Christmas has passed, New Year is just there.
Lithuania is for me a land for experimenting new things and this blog is part of it. I often noticed that the Italian guy is usually the one who cooks and personally found it so thrilling every time.
Since it is quite I while I live abroad I had the occasion to assess which are the recipes I constantly keep cooking to cherish my Italian side and I decided to post them here. I went for a 50-50 and decided to talk about three different difficulties recipes (no photo of my dishes has been taken in the article).
Pasta aglio, olio e peperoncino
All around the world, whether you run out of ingredients or you are just simply, genuinely hungry, you’ll boil pasta and pour something on it. Even though Italians are within the best pasta fans ever, they tend to pay much more attention on the something part then the rest of the world.
While your pasta is cooking (we would appreciate as a nation if you could do it like this), take one pan, put it on a soft flame, pour in it some olive oil (enough to gently coat the bottom of your pan). Immediately after add some finely chopped garlic and a pinch of dried chili pepper (I use the one from my family’s garden in Italy, but you could also chop some fresh chili pepper or even dry some and keep it for any starving emergency).
When the garlic gets lightly brown, turn off the flame. In a while your pasta will be ready. You mix all together and ta-dah: pasta aglio, olio e peperoncino is there!
Squid with beans or peas
Yes, it is hard to find good quality fresh fish in Lithuania, but you can always rely on the good old frozen white squid people eat boiled with lemon when they do not really love themselves. In Italy we do it differently (or my mother does it so).
In a big pot you pour some olive oil with salt and pepper. After having chopped some garlic and onions you mix all together and you light the flame.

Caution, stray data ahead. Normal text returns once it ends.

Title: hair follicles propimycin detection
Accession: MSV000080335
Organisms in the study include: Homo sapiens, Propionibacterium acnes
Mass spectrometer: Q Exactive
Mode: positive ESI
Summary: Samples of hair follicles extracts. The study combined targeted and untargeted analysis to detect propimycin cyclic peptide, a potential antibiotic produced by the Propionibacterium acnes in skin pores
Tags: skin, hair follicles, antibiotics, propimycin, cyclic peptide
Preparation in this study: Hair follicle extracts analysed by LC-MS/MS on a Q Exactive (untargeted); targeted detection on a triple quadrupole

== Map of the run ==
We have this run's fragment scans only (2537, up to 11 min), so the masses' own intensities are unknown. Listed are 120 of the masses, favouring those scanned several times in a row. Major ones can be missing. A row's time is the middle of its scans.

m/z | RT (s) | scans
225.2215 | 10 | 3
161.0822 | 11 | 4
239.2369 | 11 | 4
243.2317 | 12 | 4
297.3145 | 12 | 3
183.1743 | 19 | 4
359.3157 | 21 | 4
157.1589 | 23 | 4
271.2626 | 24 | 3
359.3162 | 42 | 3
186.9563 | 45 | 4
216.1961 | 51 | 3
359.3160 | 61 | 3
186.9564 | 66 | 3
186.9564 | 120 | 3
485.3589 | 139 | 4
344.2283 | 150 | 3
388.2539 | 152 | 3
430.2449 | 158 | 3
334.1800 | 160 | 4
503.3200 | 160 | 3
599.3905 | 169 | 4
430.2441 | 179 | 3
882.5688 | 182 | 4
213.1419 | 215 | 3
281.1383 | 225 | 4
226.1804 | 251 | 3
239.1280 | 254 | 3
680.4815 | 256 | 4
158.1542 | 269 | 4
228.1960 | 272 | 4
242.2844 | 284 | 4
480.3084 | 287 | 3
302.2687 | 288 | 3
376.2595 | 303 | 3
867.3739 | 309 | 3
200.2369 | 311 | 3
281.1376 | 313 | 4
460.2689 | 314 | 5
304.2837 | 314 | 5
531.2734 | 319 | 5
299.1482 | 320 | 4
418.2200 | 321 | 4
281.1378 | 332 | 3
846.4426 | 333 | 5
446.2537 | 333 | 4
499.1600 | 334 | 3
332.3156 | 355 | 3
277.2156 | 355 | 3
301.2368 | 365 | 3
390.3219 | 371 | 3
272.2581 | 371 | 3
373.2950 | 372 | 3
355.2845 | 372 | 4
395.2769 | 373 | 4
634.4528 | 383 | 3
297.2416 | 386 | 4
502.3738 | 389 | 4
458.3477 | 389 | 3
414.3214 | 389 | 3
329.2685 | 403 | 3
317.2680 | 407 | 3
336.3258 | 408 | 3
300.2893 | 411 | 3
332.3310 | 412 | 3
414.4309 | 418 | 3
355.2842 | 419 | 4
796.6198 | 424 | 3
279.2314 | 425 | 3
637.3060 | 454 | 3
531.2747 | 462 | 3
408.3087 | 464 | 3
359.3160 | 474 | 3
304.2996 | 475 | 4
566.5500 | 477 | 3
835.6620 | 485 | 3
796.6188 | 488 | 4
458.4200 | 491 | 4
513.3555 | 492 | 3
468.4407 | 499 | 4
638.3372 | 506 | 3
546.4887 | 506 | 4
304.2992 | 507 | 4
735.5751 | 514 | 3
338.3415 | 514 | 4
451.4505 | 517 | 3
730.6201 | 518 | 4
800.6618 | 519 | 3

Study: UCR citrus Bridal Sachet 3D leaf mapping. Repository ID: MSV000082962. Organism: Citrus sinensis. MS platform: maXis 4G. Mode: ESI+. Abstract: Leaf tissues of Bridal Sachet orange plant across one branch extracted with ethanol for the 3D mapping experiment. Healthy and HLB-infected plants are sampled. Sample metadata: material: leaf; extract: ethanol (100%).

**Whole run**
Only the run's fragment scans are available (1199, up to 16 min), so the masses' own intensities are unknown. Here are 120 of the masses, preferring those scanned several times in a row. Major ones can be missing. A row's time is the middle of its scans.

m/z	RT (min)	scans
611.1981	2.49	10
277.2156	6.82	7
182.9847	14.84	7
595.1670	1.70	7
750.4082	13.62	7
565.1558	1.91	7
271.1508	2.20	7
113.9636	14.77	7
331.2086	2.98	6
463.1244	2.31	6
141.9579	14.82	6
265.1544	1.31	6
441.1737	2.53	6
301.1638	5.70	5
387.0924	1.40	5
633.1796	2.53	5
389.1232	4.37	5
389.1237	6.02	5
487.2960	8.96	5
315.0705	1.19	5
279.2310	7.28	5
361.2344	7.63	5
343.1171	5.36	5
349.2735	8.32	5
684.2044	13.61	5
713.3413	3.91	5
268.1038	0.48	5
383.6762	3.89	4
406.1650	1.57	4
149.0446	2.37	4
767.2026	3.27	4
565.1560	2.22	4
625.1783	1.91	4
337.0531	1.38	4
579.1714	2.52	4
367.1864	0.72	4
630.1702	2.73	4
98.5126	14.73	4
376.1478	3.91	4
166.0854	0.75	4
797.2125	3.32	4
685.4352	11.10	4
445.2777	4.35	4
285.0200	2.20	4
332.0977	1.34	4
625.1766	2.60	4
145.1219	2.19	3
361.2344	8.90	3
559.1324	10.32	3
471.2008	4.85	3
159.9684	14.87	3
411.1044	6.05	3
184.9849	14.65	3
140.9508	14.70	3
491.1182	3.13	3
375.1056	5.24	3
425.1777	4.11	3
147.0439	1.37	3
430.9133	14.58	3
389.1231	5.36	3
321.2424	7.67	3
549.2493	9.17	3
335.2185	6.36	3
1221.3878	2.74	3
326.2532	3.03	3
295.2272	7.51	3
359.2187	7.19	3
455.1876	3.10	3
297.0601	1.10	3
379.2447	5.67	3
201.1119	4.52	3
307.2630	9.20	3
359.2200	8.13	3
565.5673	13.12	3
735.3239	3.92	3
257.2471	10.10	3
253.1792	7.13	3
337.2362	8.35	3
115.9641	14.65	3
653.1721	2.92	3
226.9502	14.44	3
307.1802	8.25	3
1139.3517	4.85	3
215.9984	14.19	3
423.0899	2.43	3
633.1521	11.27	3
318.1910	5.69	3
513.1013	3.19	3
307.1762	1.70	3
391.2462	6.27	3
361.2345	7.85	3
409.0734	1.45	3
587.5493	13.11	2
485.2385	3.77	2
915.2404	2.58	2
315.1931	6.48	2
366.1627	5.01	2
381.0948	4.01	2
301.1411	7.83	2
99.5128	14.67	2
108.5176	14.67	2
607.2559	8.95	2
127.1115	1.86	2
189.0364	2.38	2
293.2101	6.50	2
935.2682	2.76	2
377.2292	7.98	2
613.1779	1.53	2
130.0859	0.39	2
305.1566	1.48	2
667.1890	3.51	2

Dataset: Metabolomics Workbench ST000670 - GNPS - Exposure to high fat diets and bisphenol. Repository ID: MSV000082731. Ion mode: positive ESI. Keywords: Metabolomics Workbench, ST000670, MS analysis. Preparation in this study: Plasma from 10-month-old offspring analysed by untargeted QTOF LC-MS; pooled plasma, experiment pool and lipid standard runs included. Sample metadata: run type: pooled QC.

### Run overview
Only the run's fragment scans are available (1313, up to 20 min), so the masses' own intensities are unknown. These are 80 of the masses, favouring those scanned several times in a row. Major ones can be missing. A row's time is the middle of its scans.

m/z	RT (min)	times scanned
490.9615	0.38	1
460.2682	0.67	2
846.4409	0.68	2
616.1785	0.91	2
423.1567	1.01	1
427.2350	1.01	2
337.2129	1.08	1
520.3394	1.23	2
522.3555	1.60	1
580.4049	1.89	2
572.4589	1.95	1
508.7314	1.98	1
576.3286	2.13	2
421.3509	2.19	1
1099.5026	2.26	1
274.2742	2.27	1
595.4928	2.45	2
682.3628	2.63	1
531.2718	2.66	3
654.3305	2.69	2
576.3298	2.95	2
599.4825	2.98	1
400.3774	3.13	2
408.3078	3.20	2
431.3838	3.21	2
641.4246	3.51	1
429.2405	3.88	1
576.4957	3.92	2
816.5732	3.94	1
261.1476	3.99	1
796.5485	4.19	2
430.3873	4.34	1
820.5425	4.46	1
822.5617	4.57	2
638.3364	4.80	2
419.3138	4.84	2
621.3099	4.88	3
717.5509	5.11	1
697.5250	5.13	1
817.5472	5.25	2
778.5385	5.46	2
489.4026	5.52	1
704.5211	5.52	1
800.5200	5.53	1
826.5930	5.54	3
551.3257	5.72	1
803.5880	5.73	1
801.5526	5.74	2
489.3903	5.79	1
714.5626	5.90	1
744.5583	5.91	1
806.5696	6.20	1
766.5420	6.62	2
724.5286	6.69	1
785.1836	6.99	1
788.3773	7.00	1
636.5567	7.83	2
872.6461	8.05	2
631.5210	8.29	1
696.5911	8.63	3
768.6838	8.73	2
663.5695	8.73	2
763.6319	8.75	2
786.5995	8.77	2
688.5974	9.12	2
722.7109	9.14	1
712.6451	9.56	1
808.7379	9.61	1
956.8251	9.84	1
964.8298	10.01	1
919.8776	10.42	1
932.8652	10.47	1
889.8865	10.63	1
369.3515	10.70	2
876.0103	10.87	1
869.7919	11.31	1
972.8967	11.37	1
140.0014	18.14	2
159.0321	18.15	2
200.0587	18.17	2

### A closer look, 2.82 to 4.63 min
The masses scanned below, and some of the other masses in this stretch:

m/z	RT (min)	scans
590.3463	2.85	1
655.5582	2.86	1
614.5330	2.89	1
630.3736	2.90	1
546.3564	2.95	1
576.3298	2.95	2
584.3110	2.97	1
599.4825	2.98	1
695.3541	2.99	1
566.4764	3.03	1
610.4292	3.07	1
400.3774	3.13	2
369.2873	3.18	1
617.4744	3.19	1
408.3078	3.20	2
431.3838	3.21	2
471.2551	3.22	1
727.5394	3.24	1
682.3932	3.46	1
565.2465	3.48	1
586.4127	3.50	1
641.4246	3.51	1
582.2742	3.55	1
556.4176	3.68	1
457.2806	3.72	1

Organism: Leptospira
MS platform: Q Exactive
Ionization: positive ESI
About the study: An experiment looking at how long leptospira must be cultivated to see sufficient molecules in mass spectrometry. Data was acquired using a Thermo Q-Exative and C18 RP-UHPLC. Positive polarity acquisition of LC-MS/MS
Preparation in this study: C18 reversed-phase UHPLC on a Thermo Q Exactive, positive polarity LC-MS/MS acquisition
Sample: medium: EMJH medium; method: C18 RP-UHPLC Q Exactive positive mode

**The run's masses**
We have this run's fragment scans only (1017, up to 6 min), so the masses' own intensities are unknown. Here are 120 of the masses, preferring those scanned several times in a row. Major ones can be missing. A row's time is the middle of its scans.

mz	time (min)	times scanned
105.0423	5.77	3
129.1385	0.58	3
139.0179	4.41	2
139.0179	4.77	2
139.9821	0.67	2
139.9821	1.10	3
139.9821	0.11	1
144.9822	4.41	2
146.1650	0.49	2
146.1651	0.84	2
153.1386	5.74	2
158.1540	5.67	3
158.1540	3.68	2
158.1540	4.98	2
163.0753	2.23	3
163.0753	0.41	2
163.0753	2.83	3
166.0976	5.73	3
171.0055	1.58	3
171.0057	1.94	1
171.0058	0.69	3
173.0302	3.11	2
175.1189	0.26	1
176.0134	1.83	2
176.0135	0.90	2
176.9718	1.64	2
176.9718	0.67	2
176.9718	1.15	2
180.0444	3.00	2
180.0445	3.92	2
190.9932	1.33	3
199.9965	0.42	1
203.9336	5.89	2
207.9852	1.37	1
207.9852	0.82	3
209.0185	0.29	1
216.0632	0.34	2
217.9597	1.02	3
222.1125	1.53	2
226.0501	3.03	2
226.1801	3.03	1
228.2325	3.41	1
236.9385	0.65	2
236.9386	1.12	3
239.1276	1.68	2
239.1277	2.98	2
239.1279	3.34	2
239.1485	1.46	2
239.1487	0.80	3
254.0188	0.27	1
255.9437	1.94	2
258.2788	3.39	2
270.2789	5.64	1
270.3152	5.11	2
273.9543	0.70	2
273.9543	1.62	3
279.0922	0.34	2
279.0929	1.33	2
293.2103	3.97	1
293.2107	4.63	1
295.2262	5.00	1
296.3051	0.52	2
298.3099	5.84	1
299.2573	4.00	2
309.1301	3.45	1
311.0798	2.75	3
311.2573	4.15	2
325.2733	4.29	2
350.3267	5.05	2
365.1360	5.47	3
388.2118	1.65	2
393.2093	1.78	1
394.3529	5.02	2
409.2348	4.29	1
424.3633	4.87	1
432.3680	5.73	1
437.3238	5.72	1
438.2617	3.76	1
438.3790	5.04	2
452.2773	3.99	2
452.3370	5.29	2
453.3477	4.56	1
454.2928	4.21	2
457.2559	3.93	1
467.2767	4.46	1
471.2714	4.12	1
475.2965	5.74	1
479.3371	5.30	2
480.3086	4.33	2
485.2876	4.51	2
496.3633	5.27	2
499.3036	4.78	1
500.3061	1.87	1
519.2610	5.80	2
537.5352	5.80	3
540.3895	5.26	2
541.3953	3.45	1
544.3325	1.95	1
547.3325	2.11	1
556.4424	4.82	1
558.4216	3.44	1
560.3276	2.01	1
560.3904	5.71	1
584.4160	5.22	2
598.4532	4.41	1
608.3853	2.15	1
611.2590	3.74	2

When onions get translucent it’s time for the squid to dive in (possibly not cut in rings).
When the squid gets softer (after around 10 minutes) it’s time for a glass of white wine (beer will do the job fairly enough).
After another 5 minutes (good cooks say “when alcohol evaporated”) you will pour in it canned beans or frozen peas. In case you have chosen the latter, be careful, because according to science overcooked peas are the first reason why people do not like peas.
When we think about how lasagna looks like we all have in mind the classical red pasta brick in a crispy brown coat. Forget about it. The idea behind all of it is that lasagna is a concept and that, yes, you can interpretate it in so much different ways. Mine is to prepare in a pan olive oil, garlic, salt, chili pepper (and rosemary when my wife is not around) and to cook in it pumpkin in big quantity!
The second ingredient of my lasagna with pumpkin is bechamel sauce (as easy as useful for so much recipes that you could even learn how to make it here).
Now, as every successful thing in life, it will be a matter of repetition.
The third ingredient of my lasagna is dried flat pasta sheets.
The magic can begin.
You butter your baking tin and pour in it a drop of your bechamel sauce (this is like when Michelangelo started sculpting David from a massive marble rock).
Once you the bottom of the baking tin will be covered with the partly boiled pasta sheets pour your cooked smashed pumpkin, add some of the bechamel sauce and go with the fourth ingredient!
Good cooks would say mozzarella and parmigiano and this is what lasagna academics would accept in a perfect world, but we all live in reality and my recipe says (almost) all the cheese you have in fridge.
Keep repeating the process until you join the top of the baking tin. Then, you will cover the newly born lasagna with loads of cheese and bechamel sauce. Pour this miracle in the oven for 30 minutes at 180 degrees and enjoy.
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